Story by Elena Cornwell / Cover Image by iStock Photography
It’s a debate that seems to continue to crescendo since the first accidental discovery of saccharin by Constantine Fahlberg in 1879. Since then most would agree that the fascination and need for sweet foods has become a national problem.
And, although it appears that the addictive and health-related issues induced by sugar has only recently received more national attention, Ellen G. White counseled on that very topic before many even knew it was a problem. In Counsels on Diets and Foods, White admonished, “Sugar clogs the system. It hinders the working of the living machine” (p. 327).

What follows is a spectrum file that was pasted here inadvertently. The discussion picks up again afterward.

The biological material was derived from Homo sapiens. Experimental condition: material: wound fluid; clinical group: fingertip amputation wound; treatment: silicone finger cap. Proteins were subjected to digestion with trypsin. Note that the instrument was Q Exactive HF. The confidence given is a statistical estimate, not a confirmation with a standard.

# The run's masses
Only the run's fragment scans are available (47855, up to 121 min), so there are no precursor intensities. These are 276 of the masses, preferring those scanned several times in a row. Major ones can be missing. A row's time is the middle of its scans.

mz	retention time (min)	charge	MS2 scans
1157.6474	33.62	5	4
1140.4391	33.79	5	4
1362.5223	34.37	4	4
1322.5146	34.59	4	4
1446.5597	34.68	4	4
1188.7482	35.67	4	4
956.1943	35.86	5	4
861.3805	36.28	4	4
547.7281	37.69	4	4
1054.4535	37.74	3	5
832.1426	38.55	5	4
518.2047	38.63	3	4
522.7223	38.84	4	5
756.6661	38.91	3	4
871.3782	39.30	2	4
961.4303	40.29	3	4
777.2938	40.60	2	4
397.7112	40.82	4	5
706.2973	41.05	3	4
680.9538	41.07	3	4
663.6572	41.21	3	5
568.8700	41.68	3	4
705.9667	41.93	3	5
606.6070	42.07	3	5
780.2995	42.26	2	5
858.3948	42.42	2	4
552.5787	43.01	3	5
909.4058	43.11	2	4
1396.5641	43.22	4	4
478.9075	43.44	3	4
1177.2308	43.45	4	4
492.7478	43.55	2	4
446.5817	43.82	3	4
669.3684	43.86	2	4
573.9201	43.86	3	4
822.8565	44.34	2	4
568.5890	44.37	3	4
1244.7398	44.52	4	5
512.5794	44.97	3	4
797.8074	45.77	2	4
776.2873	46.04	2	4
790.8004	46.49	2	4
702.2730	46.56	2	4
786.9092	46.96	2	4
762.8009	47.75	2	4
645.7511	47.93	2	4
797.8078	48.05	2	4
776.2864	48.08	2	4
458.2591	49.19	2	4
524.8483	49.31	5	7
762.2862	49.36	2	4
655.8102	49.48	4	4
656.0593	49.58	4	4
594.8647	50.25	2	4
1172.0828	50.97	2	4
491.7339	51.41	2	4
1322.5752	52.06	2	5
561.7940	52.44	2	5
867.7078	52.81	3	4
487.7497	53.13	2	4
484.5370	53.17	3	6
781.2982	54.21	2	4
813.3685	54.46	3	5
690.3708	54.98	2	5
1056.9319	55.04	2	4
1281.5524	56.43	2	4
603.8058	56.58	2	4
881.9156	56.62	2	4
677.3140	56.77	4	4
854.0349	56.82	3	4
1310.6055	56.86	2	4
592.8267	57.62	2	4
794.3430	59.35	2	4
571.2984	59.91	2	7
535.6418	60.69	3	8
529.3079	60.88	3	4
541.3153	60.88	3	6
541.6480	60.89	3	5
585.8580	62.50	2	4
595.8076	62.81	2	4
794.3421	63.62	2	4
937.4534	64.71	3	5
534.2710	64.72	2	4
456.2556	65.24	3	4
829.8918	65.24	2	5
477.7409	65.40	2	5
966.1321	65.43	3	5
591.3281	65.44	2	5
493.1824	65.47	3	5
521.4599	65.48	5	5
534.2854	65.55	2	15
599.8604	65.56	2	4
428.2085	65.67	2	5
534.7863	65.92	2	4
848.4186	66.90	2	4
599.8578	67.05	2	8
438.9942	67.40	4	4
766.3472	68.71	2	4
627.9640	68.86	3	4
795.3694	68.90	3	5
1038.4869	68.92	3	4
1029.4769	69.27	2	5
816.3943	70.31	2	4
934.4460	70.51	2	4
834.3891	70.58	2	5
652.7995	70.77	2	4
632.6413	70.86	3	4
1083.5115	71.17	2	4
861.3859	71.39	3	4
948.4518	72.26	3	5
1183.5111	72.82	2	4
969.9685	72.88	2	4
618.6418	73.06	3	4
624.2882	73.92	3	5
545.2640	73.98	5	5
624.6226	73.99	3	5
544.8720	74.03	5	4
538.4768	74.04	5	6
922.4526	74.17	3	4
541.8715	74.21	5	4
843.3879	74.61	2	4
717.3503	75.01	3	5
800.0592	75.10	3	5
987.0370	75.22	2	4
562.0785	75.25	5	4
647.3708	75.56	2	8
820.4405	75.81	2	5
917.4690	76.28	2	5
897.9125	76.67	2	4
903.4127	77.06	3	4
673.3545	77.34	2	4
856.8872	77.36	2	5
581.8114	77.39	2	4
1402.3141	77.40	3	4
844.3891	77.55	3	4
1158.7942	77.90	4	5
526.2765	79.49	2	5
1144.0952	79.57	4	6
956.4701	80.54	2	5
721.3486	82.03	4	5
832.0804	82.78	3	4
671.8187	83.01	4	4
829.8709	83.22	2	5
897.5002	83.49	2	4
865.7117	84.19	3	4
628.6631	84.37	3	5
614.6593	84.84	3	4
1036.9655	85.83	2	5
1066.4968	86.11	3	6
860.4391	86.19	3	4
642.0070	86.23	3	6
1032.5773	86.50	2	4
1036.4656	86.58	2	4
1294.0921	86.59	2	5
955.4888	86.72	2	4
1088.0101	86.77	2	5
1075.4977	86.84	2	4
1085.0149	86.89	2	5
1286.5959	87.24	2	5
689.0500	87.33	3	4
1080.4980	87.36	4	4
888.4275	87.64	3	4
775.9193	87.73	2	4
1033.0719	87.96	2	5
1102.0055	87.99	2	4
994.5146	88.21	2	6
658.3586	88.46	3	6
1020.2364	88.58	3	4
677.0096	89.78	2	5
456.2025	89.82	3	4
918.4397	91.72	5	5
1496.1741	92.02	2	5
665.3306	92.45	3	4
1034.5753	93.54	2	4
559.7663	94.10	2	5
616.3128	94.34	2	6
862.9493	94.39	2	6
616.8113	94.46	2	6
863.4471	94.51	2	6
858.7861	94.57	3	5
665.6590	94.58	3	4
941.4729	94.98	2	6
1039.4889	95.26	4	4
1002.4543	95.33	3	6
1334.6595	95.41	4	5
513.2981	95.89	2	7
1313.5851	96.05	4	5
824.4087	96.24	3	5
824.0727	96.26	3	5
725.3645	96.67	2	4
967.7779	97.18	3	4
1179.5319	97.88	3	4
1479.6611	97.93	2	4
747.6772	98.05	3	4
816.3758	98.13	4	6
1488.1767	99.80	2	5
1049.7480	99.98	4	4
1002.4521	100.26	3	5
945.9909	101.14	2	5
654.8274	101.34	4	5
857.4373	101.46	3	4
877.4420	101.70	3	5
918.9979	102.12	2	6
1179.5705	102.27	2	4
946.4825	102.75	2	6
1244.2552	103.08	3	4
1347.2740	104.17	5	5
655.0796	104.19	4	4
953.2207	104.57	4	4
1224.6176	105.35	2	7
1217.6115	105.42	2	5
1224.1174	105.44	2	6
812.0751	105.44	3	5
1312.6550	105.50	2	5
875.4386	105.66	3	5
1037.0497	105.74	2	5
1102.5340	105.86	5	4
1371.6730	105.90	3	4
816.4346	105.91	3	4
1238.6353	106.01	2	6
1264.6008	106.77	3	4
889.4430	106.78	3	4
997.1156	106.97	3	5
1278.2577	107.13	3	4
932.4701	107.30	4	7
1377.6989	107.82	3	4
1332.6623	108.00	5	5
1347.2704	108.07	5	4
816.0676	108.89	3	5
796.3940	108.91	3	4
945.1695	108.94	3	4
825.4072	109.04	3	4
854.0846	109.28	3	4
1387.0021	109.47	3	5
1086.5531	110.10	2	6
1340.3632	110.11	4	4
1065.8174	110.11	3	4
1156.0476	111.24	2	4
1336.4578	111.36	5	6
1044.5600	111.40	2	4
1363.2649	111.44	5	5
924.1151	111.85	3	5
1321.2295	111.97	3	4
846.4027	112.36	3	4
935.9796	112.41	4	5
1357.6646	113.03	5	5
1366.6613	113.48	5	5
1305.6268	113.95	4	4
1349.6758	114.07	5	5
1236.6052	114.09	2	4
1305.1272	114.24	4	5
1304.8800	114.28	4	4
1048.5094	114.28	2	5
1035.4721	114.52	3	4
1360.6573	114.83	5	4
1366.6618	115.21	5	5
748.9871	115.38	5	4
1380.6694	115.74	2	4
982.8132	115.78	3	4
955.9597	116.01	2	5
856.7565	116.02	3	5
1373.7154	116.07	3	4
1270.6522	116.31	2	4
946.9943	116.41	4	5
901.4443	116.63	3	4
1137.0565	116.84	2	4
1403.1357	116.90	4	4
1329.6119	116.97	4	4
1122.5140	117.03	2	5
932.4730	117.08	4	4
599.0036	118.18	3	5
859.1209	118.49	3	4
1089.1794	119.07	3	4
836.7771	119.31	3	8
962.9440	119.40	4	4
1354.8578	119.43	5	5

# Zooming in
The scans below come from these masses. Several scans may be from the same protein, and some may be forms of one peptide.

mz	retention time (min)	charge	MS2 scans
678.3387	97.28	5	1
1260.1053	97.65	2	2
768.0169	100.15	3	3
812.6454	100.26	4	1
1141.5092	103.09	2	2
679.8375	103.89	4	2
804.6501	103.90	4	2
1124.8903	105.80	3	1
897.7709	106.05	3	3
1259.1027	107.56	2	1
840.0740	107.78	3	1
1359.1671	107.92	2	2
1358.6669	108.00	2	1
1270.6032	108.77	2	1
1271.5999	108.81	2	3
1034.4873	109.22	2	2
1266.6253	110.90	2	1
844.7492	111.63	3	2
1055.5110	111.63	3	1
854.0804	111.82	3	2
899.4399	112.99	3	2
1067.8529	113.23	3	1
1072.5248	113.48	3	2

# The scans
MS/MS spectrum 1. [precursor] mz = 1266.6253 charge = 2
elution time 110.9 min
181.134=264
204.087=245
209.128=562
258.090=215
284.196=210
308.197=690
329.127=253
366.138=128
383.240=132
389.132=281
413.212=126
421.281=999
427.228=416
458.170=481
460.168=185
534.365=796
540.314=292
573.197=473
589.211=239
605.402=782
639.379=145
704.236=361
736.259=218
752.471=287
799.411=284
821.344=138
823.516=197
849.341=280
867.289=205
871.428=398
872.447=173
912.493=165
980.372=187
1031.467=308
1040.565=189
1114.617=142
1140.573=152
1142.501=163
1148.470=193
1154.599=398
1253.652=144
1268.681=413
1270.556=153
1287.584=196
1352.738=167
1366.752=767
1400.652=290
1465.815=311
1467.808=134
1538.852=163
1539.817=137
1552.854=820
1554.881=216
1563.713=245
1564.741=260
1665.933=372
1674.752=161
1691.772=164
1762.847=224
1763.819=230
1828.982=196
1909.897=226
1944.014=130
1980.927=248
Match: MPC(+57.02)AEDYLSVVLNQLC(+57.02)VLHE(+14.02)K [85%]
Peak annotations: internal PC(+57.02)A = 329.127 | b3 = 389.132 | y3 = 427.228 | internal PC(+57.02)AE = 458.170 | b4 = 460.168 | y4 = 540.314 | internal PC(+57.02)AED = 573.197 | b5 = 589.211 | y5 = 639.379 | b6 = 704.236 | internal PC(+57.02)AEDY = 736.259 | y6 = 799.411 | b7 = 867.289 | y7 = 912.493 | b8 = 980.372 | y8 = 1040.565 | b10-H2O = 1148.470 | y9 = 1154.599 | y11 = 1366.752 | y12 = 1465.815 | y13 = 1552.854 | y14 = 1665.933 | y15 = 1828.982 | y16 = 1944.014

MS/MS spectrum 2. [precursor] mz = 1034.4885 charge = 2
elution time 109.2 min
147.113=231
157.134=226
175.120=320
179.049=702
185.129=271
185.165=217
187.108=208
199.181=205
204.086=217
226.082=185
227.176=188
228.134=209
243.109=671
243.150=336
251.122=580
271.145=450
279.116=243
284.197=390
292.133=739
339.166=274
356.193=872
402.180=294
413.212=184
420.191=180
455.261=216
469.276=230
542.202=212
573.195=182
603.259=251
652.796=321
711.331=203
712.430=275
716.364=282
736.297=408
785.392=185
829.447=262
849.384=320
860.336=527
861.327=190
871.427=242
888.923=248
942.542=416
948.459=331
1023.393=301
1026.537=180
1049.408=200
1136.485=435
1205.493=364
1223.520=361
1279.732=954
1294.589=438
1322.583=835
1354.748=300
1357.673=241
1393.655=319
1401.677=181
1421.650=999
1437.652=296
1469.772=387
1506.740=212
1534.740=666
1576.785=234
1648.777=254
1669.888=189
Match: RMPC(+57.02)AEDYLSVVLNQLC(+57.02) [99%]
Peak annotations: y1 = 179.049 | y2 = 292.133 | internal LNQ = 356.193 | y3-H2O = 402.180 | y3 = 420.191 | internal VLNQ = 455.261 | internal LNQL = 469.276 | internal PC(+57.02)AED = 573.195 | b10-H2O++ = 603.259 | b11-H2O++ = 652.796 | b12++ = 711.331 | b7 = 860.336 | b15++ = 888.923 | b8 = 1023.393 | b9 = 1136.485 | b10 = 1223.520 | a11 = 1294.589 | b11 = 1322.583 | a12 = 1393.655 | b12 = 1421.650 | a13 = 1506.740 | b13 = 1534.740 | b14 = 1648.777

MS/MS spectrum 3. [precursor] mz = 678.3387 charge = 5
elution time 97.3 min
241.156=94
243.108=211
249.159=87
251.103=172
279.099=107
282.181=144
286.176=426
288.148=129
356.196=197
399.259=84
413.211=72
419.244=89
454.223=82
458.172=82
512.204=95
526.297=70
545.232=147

Now her words ring true more than ever, but there is a new player in the sweets aisle—non-nutritive sweeteners—that requires some attention. The American Heart Association describes non-nutritive sweeteners as sweeteners that offer no nutritional benefits, like vitamins and minerals. They also contain low amounts or no calories at all. They are often used to replace sugar because of their low caloric levels.
Three professionals in fields of health across the Columbia Union weigh in on different types of non-nutritive sweeteners and compare them to natural sugar. Understanding how non-nutritive sweeteners affect the body is important to properly manage your diet, they say: